I was also rather curious about Portal. I wasn’t really sure what to expect from it, but watching the teaser trailer got me excited about this game as well. I wondered how well they would be able to pull it off.
As it turns out, they did a really great job. It probably helps that it was based on another game, Narbacular Drop, which served as the prototype to Portal. This probably allowed them to flesh out the concept and iron out the kinks. I was instantly hooked on this game, but eventually I got trapped in chamber 17 and took a bit of a break. Eventually I was able to beat the entire game, but I left it sitting for a while.
Then one night, we had a couple of friends over who had never even heard of Portal (it was still relatively close to the release date). I decided to show them a little bit, and since I had already played through all the chambers, I was breezing my way through the initial stages. Somehow I ended up playing all the way through, and I even ended up beating GLaDOS (though I think it may have taken a couple of tries).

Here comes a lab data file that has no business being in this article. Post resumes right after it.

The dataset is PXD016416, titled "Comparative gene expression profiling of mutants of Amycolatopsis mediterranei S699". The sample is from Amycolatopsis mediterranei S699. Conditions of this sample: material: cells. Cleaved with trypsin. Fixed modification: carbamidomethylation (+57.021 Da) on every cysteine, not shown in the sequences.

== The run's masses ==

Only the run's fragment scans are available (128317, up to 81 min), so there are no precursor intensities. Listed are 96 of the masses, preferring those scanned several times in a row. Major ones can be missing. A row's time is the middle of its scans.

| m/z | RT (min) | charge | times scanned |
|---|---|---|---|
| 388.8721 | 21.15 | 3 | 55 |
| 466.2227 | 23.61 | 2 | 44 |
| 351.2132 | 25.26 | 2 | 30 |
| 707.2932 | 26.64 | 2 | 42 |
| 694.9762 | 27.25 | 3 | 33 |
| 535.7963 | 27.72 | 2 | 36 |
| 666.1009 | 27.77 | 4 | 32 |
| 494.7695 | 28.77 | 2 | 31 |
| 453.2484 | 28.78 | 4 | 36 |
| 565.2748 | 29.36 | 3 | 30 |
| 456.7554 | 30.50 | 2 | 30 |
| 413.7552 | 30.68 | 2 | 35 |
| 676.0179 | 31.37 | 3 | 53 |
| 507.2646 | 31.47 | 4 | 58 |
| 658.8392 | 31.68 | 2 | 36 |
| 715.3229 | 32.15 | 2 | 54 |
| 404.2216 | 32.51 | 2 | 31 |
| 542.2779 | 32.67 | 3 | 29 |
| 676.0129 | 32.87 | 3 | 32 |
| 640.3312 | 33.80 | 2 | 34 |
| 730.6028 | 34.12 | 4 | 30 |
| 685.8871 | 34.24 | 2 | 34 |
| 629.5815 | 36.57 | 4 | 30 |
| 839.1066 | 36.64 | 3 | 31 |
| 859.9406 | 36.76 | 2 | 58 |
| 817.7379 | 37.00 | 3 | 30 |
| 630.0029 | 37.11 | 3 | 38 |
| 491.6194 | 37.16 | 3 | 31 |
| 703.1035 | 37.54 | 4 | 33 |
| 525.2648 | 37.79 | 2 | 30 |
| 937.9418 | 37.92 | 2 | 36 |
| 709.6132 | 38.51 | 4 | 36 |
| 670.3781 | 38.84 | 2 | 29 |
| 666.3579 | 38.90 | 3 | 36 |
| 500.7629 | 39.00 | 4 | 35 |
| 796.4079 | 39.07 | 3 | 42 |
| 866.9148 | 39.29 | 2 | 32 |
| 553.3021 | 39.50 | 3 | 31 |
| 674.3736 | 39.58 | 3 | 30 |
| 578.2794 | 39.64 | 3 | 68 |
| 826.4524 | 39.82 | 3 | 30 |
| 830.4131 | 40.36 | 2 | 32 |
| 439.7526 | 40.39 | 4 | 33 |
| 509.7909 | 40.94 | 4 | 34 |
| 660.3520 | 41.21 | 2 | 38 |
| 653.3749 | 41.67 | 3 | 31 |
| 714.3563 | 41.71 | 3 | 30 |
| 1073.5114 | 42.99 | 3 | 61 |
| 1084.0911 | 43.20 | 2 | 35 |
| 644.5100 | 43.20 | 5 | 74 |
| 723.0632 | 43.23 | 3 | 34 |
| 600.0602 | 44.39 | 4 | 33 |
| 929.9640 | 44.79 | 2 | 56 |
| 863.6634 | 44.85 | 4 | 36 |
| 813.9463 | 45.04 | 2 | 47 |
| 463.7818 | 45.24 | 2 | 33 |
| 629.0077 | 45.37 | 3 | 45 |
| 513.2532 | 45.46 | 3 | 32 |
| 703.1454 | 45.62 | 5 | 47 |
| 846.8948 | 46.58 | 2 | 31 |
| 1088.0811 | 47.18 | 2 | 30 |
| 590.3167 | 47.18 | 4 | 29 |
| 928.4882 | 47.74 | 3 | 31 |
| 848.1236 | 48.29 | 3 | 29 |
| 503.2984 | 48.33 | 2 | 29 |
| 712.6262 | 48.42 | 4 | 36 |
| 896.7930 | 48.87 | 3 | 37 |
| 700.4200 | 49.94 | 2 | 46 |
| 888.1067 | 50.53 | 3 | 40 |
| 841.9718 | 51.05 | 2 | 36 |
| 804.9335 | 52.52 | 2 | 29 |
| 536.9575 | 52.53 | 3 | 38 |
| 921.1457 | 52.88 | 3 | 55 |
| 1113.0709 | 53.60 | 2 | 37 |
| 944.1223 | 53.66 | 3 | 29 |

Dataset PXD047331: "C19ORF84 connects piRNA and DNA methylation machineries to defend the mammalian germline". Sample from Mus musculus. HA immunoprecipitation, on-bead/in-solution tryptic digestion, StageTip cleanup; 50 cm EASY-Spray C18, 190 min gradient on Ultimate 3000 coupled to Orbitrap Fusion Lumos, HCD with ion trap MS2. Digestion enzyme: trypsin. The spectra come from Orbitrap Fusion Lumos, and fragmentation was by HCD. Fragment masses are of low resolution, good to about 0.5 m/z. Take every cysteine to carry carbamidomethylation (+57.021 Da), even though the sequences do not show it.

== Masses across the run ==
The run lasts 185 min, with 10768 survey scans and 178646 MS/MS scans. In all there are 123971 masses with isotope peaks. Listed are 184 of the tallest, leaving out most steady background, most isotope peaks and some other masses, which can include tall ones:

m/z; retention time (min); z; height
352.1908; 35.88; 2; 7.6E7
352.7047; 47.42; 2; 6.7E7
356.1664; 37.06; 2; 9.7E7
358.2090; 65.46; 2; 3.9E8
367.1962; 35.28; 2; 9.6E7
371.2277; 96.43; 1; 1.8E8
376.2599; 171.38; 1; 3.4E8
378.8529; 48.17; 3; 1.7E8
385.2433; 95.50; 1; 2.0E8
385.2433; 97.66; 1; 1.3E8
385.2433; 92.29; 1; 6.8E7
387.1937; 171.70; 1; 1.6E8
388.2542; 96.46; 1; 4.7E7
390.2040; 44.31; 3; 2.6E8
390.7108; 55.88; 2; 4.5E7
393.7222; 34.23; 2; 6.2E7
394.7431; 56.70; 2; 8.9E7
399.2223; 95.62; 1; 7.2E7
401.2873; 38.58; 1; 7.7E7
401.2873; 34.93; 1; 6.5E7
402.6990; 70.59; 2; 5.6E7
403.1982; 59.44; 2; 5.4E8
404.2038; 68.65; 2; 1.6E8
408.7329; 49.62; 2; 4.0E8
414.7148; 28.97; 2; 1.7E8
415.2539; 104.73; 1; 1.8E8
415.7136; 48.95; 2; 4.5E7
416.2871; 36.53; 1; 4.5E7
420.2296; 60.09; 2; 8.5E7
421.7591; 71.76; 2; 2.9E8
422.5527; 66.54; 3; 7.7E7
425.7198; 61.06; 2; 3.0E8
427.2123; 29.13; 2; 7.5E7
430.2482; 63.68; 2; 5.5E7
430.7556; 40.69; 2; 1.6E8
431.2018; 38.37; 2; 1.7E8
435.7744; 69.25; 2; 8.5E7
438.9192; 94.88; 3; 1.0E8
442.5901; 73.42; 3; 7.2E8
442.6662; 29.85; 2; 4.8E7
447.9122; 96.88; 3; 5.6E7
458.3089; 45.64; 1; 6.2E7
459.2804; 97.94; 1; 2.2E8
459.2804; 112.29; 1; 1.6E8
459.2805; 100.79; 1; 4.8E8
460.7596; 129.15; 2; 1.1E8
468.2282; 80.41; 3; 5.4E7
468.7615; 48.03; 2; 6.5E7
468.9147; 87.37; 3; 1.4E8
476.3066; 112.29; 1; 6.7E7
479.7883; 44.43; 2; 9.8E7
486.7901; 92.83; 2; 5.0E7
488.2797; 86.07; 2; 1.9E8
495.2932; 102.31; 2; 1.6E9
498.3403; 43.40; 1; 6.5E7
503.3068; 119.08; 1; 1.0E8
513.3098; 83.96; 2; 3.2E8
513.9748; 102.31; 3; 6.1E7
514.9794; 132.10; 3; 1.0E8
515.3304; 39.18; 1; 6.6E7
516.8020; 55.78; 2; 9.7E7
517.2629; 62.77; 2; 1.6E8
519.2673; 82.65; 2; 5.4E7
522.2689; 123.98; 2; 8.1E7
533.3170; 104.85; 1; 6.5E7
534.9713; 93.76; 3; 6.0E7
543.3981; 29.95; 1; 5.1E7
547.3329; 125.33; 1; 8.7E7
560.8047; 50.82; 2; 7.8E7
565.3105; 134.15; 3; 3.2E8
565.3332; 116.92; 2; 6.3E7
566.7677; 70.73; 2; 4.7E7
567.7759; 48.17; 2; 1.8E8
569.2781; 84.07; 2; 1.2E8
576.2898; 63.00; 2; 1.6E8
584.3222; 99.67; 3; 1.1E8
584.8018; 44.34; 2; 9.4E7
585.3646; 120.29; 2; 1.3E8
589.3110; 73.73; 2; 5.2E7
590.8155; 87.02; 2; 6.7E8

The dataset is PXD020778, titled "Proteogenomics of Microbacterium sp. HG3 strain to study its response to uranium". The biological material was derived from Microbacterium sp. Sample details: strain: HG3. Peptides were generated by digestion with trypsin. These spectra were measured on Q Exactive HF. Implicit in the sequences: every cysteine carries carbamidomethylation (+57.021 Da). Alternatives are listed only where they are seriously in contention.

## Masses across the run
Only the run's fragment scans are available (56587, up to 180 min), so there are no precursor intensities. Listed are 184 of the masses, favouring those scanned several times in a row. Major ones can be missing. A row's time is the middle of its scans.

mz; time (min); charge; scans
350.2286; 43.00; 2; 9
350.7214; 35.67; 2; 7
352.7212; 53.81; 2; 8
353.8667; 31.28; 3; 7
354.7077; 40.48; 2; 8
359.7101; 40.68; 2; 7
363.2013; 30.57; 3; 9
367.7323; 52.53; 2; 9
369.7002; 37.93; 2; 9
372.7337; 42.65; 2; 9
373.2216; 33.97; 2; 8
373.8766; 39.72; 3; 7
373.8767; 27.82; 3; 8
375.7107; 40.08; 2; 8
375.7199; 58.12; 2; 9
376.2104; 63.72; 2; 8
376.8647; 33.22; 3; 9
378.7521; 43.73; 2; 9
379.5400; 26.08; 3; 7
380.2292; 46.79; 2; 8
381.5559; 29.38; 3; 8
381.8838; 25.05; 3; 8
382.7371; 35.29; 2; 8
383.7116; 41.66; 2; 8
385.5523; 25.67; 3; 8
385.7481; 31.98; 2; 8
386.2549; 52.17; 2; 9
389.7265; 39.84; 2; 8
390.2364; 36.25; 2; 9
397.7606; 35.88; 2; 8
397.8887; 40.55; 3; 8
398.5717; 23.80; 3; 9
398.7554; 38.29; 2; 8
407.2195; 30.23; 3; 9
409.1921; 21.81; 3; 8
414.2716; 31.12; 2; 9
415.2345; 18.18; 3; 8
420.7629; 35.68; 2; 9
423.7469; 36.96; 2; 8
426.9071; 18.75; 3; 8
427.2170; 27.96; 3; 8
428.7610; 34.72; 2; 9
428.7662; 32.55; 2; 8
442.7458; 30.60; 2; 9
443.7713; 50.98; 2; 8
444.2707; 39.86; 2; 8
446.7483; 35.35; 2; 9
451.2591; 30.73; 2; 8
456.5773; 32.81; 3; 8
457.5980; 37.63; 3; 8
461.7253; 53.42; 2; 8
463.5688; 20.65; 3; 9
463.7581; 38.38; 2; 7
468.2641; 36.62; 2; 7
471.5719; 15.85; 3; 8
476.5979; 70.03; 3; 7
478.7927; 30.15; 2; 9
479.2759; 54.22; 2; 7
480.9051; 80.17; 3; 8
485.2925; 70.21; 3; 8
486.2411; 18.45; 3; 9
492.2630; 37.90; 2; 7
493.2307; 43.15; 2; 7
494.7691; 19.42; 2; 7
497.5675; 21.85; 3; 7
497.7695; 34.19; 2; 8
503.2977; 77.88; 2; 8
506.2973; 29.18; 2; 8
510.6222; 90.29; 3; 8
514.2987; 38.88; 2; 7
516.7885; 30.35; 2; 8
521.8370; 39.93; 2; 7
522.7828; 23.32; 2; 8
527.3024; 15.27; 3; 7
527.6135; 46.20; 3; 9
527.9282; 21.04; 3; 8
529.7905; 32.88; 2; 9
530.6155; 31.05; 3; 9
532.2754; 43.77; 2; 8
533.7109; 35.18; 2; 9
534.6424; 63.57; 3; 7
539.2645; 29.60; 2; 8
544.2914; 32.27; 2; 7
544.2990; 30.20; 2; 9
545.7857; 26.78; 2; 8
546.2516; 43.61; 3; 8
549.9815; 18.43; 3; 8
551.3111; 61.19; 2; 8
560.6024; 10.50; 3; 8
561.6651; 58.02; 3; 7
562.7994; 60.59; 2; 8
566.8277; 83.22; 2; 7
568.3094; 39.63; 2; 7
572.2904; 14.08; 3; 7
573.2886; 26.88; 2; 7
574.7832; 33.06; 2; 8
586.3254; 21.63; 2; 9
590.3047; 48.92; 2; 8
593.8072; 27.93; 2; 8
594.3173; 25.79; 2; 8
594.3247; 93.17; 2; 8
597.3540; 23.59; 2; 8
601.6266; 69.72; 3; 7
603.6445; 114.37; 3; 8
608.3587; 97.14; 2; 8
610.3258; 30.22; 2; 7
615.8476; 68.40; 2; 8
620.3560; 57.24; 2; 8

I was not aware that Portal could actually be completed in roughly 3 to 6 hours of gameplay. Having listened to some of the in-game commentary, it’s rather apparent that they spent a lot of time trying to make the game accessible and solvable for all players. In the beginning chapters of the game, they took the time to introduce you to the concept of portals, and how they can be used to overcome “insurmountable obstacles” so you wouldn’t get stuck later on in the game. Each chamber built on the last, allowing you to gradually acquire new skills that would later become necessary.
All in all, it was a really enjoyable experience and I’m excited for future developments. Do you think they might bring portals over into the Half-Life world? I can’t help but think Valve has something up their sleeve.